It’s still no easy feat, but creating a realistic 3D render of a miniaturized console is nowhere near as difficult as building the real thing, but that didn’t stop YouTuber GingerOfOz from building a handheld portable GameCube based on nothing but a concept pic that’s been floating around the internet since 2005.
Miniaturizing a modern console is hard enough, but doing so while forcing yourself to be constrained to a design that never actually existed as real hardware takes the challenge to another level. As hard as GingerOfOz tried to stay true to the original render, they were forced to make a few compromises along the way.
Using custom-designed 3D printed parts made recreating the overall look of the Nintendo GameCube Advance mostly painless, and the overall size was a compromise between the scale of the rendered model (based on the size of a GameCube disc in the image) and the size of an LCD display that would be incorporated into its lid. The concept’s hinge had to be redesigned for usability, and GingerOfOz took inspiration (and some hardware) from a clamshell Nintendo 3DS handheld to build it. The portable GameCube’s joystick was also salvaged from a 3DS and, alongside some 3D-printed miniature buttons, was recessed to allow the handheld’s lid to close without destroying the LCD in the process.
Inside the modded GameCube is where most of the compromises had to be made. It was impossible to fit a disc drive inside the custom housing, so the slot on the front exists mostly for cosmetic reasons—although a game disc can still be slid inside. There are also no actual GameCube parts inside the GameCube Advance. Instead, GingerOfOz opted for Nintendo Wii hardware which is less power-hungry, much easier to trim and miniaturize, and more compatible with custom software.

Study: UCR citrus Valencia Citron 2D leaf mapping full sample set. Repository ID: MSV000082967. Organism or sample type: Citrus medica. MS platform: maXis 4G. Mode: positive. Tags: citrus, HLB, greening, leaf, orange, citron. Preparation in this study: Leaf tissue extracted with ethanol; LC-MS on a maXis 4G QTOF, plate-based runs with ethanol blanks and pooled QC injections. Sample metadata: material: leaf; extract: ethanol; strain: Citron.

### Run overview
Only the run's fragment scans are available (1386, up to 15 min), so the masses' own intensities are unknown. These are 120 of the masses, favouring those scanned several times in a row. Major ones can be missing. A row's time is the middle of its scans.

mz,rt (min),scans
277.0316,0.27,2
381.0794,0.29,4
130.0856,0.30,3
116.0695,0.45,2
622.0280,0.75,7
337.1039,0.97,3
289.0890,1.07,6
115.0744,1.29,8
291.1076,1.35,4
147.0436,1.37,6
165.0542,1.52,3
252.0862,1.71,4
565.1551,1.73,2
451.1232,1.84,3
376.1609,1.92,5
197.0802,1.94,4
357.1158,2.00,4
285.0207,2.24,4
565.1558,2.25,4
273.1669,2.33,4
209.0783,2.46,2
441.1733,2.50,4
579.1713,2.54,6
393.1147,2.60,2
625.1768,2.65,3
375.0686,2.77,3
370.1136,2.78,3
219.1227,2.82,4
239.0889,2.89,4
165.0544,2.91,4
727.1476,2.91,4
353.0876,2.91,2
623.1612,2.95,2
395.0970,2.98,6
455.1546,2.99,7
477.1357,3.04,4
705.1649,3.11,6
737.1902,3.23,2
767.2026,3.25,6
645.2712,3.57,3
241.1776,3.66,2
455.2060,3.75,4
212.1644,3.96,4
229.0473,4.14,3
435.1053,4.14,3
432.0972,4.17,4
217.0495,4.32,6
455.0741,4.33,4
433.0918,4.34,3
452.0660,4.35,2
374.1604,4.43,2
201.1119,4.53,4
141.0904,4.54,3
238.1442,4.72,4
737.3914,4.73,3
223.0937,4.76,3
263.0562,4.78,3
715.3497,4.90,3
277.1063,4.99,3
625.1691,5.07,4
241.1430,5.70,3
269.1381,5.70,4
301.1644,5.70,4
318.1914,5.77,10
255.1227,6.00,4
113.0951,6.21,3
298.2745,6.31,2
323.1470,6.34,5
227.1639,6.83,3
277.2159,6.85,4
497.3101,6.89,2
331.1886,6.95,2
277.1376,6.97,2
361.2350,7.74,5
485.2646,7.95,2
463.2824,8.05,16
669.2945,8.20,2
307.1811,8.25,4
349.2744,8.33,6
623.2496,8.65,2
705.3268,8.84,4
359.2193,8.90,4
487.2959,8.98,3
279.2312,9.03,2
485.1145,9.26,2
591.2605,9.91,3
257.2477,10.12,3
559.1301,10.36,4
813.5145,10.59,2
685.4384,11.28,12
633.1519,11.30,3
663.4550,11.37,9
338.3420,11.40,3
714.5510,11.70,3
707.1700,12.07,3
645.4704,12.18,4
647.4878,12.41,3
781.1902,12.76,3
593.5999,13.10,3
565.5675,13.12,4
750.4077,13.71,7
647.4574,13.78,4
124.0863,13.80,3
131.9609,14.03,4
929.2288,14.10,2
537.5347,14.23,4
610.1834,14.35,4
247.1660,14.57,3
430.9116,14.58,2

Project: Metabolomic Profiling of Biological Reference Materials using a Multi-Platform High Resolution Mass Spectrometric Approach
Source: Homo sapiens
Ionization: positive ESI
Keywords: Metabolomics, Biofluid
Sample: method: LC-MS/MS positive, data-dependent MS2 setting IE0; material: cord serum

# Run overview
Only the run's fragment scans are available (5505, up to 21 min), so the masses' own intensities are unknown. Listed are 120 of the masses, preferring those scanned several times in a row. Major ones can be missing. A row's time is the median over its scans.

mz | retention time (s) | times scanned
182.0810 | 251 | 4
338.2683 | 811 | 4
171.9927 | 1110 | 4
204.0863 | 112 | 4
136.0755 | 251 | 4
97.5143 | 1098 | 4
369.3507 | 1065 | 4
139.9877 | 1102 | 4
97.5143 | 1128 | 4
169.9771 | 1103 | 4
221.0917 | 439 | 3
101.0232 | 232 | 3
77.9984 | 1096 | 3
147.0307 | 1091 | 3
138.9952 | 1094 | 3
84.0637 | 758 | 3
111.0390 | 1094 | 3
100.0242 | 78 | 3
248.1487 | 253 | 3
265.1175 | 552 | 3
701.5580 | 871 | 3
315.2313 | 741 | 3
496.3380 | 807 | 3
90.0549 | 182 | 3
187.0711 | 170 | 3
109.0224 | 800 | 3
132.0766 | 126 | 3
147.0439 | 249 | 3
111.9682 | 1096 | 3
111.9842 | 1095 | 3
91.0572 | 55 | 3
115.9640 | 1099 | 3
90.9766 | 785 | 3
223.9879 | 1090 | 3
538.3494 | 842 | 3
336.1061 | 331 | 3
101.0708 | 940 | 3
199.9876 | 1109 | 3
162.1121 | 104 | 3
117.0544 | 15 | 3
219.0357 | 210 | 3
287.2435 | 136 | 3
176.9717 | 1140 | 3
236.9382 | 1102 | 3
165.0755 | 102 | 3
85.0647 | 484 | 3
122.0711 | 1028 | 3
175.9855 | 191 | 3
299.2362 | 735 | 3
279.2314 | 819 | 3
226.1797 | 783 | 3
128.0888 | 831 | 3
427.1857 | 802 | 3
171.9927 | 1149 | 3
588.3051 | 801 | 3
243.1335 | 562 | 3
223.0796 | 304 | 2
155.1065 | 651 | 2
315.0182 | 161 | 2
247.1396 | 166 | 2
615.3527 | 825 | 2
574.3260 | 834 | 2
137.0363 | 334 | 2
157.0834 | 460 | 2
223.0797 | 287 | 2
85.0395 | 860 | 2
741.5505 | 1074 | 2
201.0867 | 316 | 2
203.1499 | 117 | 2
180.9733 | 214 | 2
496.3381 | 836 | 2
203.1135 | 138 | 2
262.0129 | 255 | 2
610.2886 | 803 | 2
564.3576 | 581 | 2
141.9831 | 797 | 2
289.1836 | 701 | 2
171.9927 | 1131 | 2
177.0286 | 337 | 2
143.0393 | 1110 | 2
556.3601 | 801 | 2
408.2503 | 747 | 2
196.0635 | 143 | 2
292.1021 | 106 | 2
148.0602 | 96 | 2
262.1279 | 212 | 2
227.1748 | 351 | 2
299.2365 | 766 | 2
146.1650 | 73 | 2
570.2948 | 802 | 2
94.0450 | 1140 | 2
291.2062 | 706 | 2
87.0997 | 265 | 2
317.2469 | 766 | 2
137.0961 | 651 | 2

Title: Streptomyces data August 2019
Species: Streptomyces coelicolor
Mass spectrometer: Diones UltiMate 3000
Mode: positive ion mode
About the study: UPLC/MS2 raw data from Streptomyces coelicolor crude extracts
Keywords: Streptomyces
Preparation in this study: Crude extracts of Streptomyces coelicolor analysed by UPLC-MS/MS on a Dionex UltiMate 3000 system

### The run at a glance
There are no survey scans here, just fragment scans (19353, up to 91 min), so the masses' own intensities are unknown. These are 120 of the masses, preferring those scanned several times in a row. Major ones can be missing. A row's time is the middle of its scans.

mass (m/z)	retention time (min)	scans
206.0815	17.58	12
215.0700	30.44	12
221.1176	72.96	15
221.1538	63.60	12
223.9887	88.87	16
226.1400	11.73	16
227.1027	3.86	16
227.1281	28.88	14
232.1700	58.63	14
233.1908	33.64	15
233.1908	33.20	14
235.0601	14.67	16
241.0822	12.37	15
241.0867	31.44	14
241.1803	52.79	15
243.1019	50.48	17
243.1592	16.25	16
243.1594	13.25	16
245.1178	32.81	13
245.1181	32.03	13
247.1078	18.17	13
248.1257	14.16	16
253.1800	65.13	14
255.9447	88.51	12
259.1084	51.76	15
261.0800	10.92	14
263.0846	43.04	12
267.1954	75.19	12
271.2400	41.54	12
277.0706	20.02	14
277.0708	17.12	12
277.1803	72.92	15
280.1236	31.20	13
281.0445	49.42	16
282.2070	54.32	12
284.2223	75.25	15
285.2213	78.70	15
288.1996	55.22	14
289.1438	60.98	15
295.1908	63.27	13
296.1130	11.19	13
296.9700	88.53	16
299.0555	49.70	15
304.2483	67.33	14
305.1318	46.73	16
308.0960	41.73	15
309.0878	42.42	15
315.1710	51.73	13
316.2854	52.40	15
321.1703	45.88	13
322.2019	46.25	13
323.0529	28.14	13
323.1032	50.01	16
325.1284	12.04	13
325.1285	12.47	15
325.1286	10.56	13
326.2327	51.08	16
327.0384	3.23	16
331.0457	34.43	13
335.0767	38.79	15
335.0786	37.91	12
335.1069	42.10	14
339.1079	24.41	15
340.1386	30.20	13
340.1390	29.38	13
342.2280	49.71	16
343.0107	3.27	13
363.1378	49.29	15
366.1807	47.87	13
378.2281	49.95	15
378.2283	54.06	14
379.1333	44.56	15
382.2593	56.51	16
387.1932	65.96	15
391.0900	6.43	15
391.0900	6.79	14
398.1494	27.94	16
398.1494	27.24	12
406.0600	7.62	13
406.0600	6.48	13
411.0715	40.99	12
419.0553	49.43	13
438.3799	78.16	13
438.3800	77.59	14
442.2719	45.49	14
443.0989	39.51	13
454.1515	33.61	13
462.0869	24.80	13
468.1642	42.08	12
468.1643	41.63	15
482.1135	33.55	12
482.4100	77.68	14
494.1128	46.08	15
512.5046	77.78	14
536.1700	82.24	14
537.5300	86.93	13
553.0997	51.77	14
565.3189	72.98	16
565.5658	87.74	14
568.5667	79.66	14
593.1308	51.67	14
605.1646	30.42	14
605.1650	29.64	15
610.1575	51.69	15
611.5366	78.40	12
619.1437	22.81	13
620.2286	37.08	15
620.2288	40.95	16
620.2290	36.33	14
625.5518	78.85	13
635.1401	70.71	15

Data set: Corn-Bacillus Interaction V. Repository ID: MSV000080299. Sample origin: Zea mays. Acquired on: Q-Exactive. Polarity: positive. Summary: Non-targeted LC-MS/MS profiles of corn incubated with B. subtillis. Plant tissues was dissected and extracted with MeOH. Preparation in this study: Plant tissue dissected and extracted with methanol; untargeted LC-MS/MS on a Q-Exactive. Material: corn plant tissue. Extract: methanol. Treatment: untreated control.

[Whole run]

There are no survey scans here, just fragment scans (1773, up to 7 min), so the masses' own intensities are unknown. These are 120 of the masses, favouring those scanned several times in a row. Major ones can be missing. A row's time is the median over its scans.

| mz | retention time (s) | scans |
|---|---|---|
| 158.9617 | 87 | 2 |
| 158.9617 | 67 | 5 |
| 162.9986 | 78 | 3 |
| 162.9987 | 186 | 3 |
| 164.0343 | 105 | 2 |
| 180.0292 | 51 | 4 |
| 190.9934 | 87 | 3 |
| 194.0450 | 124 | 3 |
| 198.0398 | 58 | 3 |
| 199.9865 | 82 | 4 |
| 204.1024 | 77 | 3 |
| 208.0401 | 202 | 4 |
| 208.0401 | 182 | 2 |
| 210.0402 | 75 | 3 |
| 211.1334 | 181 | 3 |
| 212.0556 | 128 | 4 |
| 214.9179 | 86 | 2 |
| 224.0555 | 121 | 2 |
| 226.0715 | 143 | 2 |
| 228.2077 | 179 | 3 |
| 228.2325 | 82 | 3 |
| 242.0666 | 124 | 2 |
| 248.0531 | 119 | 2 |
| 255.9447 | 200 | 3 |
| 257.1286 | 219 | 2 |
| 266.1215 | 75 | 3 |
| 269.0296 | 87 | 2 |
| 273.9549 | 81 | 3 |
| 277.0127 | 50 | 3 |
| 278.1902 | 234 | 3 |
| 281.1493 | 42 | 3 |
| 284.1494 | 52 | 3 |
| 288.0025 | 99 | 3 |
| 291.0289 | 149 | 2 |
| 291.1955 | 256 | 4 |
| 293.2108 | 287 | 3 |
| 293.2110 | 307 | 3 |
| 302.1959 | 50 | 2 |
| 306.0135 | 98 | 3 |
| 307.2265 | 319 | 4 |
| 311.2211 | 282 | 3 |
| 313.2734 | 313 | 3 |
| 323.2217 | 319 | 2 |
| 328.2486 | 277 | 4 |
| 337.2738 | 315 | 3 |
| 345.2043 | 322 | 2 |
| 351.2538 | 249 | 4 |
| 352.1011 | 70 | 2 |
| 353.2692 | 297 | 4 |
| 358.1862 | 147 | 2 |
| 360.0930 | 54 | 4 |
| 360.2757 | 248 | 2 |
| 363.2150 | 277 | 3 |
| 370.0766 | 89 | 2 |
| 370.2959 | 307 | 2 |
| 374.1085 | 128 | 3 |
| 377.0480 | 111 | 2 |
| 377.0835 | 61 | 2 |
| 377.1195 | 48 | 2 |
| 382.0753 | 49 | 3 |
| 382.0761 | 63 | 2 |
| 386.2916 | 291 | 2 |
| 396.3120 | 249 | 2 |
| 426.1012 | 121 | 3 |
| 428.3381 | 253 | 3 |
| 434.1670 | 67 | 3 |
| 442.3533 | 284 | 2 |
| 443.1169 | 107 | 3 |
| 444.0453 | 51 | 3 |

The final creation plays ROM files instead of games on disc, but since the Wii was fully compatible with the GameCube, all of the games from that console’s library play absolutely perfectly on this thing—just not for very long. Because of the space constraints inside the housing, there was only enough room for two rechargeable batteries providing less than an hour-and-a-half of gameplay.
What might be even more impressive than GingerOfOz’s build is the fact that they successfully tracked down the artist who had created the 3D render of the Nintendo GameCube Advance that inspired the project. The designer created the mockup in the early aughts as a way to practice using a 3D modeling app called 3D Studio Max (now known as 3ds Max) while studying art in college, and to see if their skills were up to the task of fooling the internet masses, which, were apparently just as gullible then as they are now.